COVID-19 Risk To Pets.

The World Health Organization declared that the COVID-19 novel coronavirus is now a global pandemic in early March of this year. People are worried not only about their own health but the health of their dogs, cats, and other pets. The virus was originally transmitted from animal to human. It is such a new virus, that not very much information about it is know yet. No one knows for sure if humans can transmit the COVID-19 to their pets or vice versa. What the officials are stating is better to be safe than sorry.

Dogs can contract certain types of coronaviruses, such as the canine respiratory coronavirus, but this specific novel coronavirus, aka COVID-19, is believed to not be a threat to dogs. Li Lanjuan, an epidemiologist and representative of China’s National Health Commission cautioned pet owners in China to be cautious about their pets’ health as well as their own. The one dog in Hong Kong that tested positive displayed a low-level of infection. It is likely that it was transmitted from human-to-animal. There is no evidence thus far that the virus can be transmitted from animal-to-human. If taking a pet outdoors, keep a safe distance between your pet and other people, including their pets. If your pet comes into contact with someone who is showing signs of illness, you will need to quarantine them for 14 days.

The CDC doesn’t think that there are cases in the US where animals have been infected with the COVID-19. However, we’re not really testing animals here and we are also just at the beginning of this new COVID-19 madness. Further studies are needed to understand if and how different animals could be affected by COVID-19.The consensus is that the virus does not survive on their fur but common sense is urged. If touching someone else’s dog, wash your hands properly.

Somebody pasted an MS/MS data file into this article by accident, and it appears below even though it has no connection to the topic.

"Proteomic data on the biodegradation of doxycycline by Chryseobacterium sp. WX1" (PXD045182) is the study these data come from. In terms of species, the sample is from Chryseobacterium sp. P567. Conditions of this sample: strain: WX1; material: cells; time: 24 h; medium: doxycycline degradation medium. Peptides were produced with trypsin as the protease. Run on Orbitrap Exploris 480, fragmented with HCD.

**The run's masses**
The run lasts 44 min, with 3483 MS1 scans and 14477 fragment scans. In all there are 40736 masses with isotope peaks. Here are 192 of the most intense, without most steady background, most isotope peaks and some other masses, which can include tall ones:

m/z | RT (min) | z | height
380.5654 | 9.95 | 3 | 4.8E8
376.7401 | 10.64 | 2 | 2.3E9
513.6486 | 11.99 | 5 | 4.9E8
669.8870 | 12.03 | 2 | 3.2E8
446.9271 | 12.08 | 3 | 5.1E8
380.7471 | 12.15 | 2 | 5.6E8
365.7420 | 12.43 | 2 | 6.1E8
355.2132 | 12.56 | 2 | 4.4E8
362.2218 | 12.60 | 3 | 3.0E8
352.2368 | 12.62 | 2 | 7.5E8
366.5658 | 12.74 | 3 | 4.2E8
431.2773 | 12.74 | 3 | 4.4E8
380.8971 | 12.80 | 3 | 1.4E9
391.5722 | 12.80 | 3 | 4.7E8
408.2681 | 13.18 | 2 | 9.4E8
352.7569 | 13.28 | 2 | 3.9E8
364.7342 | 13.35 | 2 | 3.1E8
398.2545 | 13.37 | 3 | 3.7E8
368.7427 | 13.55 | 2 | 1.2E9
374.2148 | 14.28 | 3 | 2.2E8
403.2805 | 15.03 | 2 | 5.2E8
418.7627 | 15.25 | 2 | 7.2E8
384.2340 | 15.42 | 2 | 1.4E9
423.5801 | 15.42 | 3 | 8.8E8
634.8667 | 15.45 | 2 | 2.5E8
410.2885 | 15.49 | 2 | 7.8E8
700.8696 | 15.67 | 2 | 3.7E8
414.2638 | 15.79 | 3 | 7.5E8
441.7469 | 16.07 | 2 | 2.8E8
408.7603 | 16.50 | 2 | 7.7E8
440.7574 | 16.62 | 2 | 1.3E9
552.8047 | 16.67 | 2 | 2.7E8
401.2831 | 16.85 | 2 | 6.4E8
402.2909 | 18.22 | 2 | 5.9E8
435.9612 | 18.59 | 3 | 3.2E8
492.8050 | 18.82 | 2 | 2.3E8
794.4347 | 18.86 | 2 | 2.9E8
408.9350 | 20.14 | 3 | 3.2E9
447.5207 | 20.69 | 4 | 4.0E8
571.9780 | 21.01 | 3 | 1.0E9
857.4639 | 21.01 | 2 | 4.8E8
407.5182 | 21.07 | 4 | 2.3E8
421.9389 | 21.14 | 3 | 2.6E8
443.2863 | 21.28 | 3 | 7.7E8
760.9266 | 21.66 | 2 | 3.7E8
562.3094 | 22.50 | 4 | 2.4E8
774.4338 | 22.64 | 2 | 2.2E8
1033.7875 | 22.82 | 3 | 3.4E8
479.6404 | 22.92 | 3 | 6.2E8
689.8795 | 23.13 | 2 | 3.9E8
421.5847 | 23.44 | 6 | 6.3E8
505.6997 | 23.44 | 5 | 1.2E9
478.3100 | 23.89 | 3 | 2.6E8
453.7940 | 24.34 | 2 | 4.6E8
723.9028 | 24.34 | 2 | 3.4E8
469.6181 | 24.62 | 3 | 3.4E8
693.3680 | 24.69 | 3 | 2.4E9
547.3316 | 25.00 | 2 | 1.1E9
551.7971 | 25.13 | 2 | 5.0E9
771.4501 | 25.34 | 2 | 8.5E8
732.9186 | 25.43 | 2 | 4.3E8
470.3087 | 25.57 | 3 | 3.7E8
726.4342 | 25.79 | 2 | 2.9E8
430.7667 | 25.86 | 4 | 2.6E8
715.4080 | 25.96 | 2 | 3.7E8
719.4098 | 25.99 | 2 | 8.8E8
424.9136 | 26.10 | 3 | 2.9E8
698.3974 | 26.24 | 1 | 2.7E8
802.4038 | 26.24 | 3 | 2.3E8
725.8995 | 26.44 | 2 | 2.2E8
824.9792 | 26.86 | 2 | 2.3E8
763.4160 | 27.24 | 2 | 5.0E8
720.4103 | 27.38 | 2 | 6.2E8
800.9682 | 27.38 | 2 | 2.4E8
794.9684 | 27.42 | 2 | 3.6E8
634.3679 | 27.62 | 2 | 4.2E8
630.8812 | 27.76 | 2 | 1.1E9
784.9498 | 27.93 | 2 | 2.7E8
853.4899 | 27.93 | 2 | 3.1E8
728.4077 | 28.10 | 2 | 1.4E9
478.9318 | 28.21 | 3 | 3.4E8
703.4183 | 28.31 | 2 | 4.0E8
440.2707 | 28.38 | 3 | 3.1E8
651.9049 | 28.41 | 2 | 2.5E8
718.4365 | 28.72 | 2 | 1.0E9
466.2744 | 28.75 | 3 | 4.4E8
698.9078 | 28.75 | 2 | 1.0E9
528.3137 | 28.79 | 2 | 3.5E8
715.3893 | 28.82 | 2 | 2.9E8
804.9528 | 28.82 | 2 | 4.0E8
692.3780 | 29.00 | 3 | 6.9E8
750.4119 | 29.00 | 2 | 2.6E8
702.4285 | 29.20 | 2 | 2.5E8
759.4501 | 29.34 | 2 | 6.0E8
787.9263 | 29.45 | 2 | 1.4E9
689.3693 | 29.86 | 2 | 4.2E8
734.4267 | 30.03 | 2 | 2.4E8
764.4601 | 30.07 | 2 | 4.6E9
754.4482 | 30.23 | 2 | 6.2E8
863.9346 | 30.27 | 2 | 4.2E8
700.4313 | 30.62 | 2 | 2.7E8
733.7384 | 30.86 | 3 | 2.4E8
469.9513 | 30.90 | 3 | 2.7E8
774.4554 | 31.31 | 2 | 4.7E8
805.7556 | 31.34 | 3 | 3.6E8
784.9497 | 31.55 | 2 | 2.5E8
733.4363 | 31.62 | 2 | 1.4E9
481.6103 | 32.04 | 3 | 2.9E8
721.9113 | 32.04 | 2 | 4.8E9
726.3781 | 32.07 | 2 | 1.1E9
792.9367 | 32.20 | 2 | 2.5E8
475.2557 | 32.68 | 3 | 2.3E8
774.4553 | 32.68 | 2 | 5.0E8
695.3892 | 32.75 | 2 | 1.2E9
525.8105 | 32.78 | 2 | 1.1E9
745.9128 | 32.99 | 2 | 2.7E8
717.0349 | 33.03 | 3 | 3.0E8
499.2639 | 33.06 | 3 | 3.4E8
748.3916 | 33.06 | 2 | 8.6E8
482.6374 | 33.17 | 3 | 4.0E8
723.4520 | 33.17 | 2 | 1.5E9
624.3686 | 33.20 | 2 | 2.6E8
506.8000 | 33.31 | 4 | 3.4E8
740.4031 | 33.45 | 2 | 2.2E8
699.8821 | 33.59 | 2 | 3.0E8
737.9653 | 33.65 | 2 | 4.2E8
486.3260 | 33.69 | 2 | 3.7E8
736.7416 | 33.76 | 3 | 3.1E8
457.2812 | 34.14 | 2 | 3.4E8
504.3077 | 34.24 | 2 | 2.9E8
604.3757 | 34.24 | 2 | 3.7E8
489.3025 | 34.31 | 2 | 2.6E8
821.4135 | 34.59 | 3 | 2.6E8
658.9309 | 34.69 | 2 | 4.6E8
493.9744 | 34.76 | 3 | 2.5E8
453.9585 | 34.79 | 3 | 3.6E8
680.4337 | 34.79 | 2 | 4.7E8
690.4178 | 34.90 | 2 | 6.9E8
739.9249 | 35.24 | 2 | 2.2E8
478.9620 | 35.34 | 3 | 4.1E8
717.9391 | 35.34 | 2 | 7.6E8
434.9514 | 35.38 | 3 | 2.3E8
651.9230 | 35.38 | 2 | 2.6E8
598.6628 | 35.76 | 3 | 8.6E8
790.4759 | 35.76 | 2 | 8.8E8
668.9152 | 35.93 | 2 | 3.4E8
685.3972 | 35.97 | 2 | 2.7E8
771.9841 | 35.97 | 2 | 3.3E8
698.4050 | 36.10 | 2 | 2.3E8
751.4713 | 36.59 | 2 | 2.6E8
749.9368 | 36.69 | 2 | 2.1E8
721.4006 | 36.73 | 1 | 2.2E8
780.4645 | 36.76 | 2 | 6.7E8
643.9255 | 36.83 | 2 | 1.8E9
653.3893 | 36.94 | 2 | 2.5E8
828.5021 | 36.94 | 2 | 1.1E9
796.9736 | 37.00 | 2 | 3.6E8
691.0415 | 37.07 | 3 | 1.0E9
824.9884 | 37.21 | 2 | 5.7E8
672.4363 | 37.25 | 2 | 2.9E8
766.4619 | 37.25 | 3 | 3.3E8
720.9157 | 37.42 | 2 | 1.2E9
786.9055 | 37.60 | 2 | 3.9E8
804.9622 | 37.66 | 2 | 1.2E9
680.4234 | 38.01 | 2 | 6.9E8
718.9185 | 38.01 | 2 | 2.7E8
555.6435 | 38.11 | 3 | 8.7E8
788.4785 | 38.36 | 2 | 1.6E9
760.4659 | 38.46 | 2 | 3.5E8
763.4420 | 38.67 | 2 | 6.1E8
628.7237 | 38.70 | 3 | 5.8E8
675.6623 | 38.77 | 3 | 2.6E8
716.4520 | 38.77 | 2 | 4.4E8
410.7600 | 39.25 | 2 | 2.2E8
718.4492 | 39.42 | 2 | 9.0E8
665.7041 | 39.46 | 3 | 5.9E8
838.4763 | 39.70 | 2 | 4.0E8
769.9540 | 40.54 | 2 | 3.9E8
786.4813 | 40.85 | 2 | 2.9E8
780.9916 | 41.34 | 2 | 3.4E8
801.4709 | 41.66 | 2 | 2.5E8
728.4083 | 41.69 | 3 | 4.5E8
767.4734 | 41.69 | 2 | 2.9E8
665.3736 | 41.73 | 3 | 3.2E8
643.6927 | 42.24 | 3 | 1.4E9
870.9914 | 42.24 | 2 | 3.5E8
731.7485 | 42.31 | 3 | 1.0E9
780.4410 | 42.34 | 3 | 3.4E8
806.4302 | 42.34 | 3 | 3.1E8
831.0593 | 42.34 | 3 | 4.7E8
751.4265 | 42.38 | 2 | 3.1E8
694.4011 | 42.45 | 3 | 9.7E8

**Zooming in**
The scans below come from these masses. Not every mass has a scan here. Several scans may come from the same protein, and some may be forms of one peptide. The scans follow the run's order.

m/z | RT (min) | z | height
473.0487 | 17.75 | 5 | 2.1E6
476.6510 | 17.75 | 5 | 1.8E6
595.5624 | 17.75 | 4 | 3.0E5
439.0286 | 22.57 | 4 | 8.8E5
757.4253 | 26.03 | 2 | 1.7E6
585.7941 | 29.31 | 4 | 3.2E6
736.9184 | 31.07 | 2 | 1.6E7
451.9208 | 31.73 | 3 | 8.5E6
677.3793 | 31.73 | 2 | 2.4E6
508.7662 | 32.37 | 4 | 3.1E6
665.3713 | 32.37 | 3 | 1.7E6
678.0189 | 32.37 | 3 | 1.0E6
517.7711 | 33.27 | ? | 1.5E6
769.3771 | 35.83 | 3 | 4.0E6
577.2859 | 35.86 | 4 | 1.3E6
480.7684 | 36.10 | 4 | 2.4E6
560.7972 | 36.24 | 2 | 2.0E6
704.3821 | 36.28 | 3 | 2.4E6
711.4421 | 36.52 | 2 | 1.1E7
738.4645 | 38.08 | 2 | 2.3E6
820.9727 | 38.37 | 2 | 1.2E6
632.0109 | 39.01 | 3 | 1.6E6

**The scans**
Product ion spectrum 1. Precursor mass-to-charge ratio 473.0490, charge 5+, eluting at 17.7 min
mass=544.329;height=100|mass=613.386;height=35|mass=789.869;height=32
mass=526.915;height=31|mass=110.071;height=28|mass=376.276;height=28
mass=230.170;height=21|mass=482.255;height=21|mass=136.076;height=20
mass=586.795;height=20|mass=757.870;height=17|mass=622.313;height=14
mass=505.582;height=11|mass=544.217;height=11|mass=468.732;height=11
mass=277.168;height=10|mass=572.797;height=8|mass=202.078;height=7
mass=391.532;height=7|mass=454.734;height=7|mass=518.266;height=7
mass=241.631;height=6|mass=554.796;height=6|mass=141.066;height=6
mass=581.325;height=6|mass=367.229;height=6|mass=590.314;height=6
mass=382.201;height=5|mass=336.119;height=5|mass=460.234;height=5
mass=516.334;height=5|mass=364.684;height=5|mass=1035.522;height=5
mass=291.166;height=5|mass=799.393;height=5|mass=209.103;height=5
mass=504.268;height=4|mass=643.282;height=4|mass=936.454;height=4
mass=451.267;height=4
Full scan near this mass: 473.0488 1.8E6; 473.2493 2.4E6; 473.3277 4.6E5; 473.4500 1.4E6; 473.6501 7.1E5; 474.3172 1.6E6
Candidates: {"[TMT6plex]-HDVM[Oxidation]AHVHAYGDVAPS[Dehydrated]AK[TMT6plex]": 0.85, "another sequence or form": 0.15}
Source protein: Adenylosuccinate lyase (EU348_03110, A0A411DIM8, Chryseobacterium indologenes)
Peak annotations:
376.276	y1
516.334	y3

If anyone in your household has been infected by COVID-19 or has been quarantined awaiting results, officials state to avoid direct contact with pets, including petting, snuggling, being kissed or licked, and sharing food. Service animals should be permitted to remain with their handlers. When possible have someone else care for your animals while you are sick. If the individual in isolation is the only person the care for the pet, then the following precautions should be taken. Restrict contact with the pet just as you would with other people, wear a facemask while interacting with pets, wash hands thoroughly before and after interacting with pets until the individual is medically cleared.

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About Simba's Mom

I was born and raised in California, lived in Pennsylvania for several years, and have recently moved to Delaware. I have gone from being a teacher for 20 years to a blogger and now back to teaching but still blogging. I have a great dog named Simba. Simba is a German Shorthaired Pointer. Life with Simba is an adventure every day. I have had dogs my entire life but I have learned most about dogs living with Simba. German Shorthaired Pointers really do become your best friend. They become extremely attached and that is why they say they have the Velcro phenomenon. Simba now has a sister 8 years younger and her name is Gypsy.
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